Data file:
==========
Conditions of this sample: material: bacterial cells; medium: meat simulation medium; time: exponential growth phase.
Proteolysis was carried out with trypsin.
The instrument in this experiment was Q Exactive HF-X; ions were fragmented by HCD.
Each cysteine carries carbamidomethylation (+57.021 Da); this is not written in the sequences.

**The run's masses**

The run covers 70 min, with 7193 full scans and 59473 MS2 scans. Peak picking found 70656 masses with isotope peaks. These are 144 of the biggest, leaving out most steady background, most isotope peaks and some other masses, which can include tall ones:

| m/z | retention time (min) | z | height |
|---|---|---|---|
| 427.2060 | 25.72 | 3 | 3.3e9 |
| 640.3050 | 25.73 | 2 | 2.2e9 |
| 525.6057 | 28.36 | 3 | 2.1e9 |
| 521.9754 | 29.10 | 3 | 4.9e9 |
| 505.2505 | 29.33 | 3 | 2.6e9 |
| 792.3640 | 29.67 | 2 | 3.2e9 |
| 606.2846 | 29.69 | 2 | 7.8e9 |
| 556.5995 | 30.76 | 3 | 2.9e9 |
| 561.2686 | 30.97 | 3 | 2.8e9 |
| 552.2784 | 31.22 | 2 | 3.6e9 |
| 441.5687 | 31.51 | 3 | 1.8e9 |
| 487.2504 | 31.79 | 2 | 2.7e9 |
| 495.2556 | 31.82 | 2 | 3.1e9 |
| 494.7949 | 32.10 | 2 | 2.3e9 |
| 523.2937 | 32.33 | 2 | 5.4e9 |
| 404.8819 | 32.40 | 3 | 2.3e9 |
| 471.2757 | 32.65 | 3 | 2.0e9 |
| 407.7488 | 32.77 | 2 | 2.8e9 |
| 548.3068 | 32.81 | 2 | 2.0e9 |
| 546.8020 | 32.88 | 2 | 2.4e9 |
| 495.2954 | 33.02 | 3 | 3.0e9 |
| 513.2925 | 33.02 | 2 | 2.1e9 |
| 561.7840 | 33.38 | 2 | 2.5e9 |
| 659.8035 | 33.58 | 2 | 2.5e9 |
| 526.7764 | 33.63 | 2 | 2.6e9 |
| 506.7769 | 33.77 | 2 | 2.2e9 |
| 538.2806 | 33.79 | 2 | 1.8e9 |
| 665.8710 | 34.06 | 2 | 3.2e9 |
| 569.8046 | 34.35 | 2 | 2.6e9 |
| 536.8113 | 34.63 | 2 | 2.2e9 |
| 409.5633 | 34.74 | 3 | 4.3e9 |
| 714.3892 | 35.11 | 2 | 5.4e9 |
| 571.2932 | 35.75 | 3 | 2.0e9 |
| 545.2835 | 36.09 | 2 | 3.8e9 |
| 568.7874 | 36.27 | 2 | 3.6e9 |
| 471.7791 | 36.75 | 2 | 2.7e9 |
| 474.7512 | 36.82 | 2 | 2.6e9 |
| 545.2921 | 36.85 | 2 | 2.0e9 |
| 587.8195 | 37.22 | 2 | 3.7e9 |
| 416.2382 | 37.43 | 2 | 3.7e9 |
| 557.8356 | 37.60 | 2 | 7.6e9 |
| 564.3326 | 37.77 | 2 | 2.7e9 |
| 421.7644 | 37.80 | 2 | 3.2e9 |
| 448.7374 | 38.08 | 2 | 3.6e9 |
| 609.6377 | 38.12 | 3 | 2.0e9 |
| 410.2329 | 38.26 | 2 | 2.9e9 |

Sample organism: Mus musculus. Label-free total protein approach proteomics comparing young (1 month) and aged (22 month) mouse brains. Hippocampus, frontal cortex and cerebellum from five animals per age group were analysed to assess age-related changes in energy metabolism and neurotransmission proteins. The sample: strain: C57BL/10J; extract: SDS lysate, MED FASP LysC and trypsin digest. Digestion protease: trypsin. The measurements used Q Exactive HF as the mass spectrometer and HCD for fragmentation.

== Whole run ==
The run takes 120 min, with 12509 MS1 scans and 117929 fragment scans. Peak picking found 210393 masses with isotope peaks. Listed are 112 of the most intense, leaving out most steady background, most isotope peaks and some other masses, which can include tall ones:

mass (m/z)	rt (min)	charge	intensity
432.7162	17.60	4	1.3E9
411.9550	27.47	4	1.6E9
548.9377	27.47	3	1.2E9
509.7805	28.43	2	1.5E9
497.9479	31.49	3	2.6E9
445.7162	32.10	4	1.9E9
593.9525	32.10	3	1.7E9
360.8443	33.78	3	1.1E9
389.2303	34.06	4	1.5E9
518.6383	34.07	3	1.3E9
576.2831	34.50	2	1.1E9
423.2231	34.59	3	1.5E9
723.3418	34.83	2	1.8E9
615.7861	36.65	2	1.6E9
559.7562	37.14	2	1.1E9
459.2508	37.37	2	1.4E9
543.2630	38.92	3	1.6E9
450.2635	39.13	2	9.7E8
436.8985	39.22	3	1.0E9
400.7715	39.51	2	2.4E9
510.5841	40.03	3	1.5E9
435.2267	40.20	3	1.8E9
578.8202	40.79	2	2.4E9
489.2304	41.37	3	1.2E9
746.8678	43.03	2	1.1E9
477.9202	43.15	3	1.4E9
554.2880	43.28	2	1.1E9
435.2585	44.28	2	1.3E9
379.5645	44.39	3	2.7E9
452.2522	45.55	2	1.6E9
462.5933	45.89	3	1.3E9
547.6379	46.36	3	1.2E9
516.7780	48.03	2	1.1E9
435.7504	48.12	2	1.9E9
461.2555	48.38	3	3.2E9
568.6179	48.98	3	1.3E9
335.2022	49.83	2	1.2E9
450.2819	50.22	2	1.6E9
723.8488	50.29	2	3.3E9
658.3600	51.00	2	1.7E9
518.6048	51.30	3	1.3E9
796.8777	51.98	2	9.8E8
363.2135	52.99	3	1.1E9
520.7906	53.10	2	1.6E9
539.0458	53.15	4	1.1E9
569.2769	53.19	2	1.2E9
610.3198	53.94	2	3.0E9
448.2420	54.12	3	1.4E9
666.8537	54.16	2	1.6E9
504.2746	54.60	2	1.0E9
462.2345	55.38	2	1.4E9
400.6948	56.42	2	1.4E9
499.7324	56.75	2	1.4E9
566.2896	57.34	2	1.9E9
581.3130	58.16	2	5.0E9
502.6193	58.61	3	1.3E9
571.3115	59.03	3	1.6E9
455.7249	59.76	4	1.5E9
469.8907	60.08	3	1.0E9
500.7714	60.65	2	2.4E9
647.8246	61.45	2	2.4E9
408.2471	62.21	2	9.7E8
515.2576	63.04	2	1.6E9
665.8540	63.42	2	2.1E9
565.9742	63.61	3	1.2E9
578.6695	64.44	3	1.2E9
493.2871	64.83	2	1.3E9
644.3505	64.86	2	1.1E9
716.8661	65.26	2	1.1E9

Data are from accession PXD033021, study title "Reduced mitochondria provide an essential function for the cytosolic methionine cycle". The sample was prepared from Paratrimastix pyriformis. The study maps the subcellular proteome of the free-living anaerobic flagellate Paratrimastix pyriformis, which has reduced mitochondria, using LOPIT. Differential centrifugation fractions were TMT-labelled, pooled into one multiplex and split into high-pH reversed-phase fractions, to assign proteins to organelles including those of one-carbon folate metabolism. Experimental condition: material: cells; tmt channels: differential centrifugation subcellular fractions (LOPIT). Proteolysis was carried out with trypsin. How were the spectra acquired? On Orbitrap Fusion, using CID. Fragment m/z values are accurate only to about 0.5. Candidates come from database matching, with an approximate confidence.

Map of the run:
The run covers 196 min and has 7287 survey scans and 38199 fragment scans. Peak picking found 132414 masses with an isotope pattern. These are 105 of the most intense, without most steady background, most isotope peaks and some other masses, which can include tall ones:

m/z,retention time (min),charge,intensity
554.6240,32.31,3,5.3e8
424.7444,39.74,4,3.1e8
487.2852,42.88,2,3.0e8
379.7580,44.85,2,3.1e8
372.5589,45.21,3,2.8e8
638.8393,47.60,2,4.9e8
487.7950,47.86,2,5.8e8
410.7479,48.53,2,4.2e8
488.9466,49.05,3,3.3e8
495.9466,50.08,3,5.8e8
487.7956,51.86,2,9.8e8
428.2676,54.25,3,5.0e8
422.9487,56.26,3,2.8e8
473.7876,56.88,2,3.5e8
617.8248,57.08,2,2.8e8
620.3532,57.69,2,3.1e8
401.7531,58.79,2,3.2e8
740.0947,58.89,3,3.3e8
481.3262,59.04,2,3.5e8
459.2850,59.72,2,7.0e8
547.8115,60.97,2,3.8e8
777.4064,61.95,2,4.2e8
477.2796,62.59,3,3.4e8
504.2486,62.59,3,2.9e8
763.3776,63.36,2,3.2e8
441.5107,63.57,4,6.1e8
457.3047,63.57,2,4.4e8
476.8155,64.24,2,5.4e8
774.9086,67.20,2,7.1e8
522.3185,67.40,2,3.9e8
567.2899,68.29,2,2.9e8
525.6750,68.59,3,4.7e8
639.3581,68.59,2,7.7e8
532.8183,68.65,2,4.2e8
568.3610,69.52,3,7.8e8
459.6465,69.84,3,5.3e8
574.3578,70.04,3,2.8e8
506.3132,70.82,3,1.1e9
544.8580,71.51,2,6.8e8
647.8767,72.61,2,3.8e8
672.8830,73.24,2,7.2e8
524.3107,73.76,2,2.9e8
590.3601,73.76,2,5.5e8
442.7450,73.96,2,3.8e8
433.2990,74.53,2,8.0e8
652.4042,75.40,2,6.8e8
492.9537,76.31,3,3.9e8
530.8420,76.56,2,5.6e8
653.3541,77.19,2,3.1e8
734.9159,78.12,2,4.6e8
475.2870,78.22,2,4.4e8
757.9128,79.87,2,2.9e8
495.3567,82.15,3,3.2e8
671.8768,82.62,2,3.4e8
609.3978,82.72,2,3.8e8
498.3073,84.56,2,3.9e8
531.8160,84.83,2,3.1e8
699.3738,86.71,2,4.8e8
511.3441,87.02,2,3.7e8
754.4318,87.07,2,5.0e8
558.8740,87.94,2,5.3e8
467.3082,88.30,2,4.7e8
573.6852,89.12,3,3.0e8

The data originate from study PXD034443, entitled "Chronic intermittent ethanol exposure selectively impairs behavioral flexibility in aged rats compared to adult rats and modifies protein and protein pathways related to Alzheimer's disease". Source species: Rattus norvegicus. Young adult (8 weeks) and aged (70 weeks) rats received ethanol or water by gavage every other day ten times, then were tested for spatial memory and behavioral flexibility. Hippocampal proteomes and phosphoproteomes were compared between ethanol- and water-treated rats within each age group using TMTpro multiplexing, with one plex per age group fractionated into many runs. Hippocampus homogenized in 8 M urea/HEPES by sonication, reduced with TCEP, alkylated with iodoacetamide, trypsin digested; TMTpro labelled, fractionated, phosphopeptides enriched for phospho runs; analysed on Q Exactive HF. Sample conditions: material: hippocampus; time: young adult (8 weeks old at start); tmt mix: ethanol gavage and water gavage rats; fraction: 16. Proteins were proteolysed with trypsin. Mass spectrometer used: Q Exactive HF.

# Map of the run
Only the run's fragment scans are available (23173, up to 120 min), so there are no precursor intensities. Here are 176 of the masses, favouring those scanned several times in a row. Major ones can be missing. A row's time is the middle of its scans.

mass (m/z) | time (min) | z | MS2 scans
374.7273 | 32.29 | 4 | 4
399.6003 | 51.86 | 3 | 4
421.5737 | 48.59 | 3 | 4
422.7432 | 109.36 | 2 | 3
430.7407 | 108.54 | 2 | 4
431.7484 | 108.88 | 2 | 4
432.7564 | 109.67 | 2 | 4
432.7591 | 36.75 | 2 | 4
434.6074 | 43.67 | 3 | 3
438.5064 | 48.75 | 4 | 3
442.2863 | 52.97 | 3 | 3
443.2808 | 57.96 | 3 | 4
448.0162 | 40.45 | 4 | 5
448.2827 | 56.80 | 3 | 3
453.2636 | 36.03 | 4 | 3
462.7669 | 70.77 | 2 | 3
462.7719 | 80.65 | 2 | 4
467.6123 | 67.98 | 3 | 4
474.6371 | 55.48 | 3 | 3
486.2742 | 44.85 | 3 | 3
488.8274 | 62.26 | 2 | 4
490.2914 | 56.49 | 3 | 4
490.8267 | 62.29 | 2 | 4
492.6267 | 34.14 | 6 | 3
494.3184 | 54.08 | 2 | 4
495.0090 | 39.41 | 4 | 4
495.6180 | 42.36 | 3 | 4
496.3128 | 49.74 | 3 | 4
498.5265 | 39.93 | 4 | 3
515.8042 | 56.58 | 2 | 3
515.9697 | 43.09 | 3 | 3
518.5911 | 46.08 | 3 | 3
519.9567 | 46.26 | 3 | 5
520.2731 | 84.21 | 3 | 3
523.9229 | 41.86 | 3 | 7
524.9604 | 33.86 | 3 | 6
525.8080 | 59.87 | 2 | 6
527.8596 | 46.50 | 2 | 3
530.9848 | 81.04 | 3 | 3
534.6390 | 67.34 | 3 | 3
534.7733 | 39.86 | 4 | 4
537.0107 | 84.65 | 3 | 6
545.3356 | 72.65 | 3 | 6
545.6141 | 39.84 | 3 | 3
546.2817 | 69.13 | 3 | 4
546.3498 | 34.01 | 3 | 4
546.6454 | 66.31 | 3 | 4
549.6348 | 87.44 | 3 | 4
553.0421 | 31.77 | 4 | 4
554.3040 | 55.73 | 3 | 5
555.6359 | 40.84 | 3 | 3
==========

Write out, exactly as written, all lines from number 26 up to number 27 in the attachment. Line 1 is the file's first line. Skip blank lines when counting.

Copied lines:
| 407.7488 | 32.77 | 2 | 2.8e9 |
| 548.3068 | 32.81 | 2 | 2.0e9 |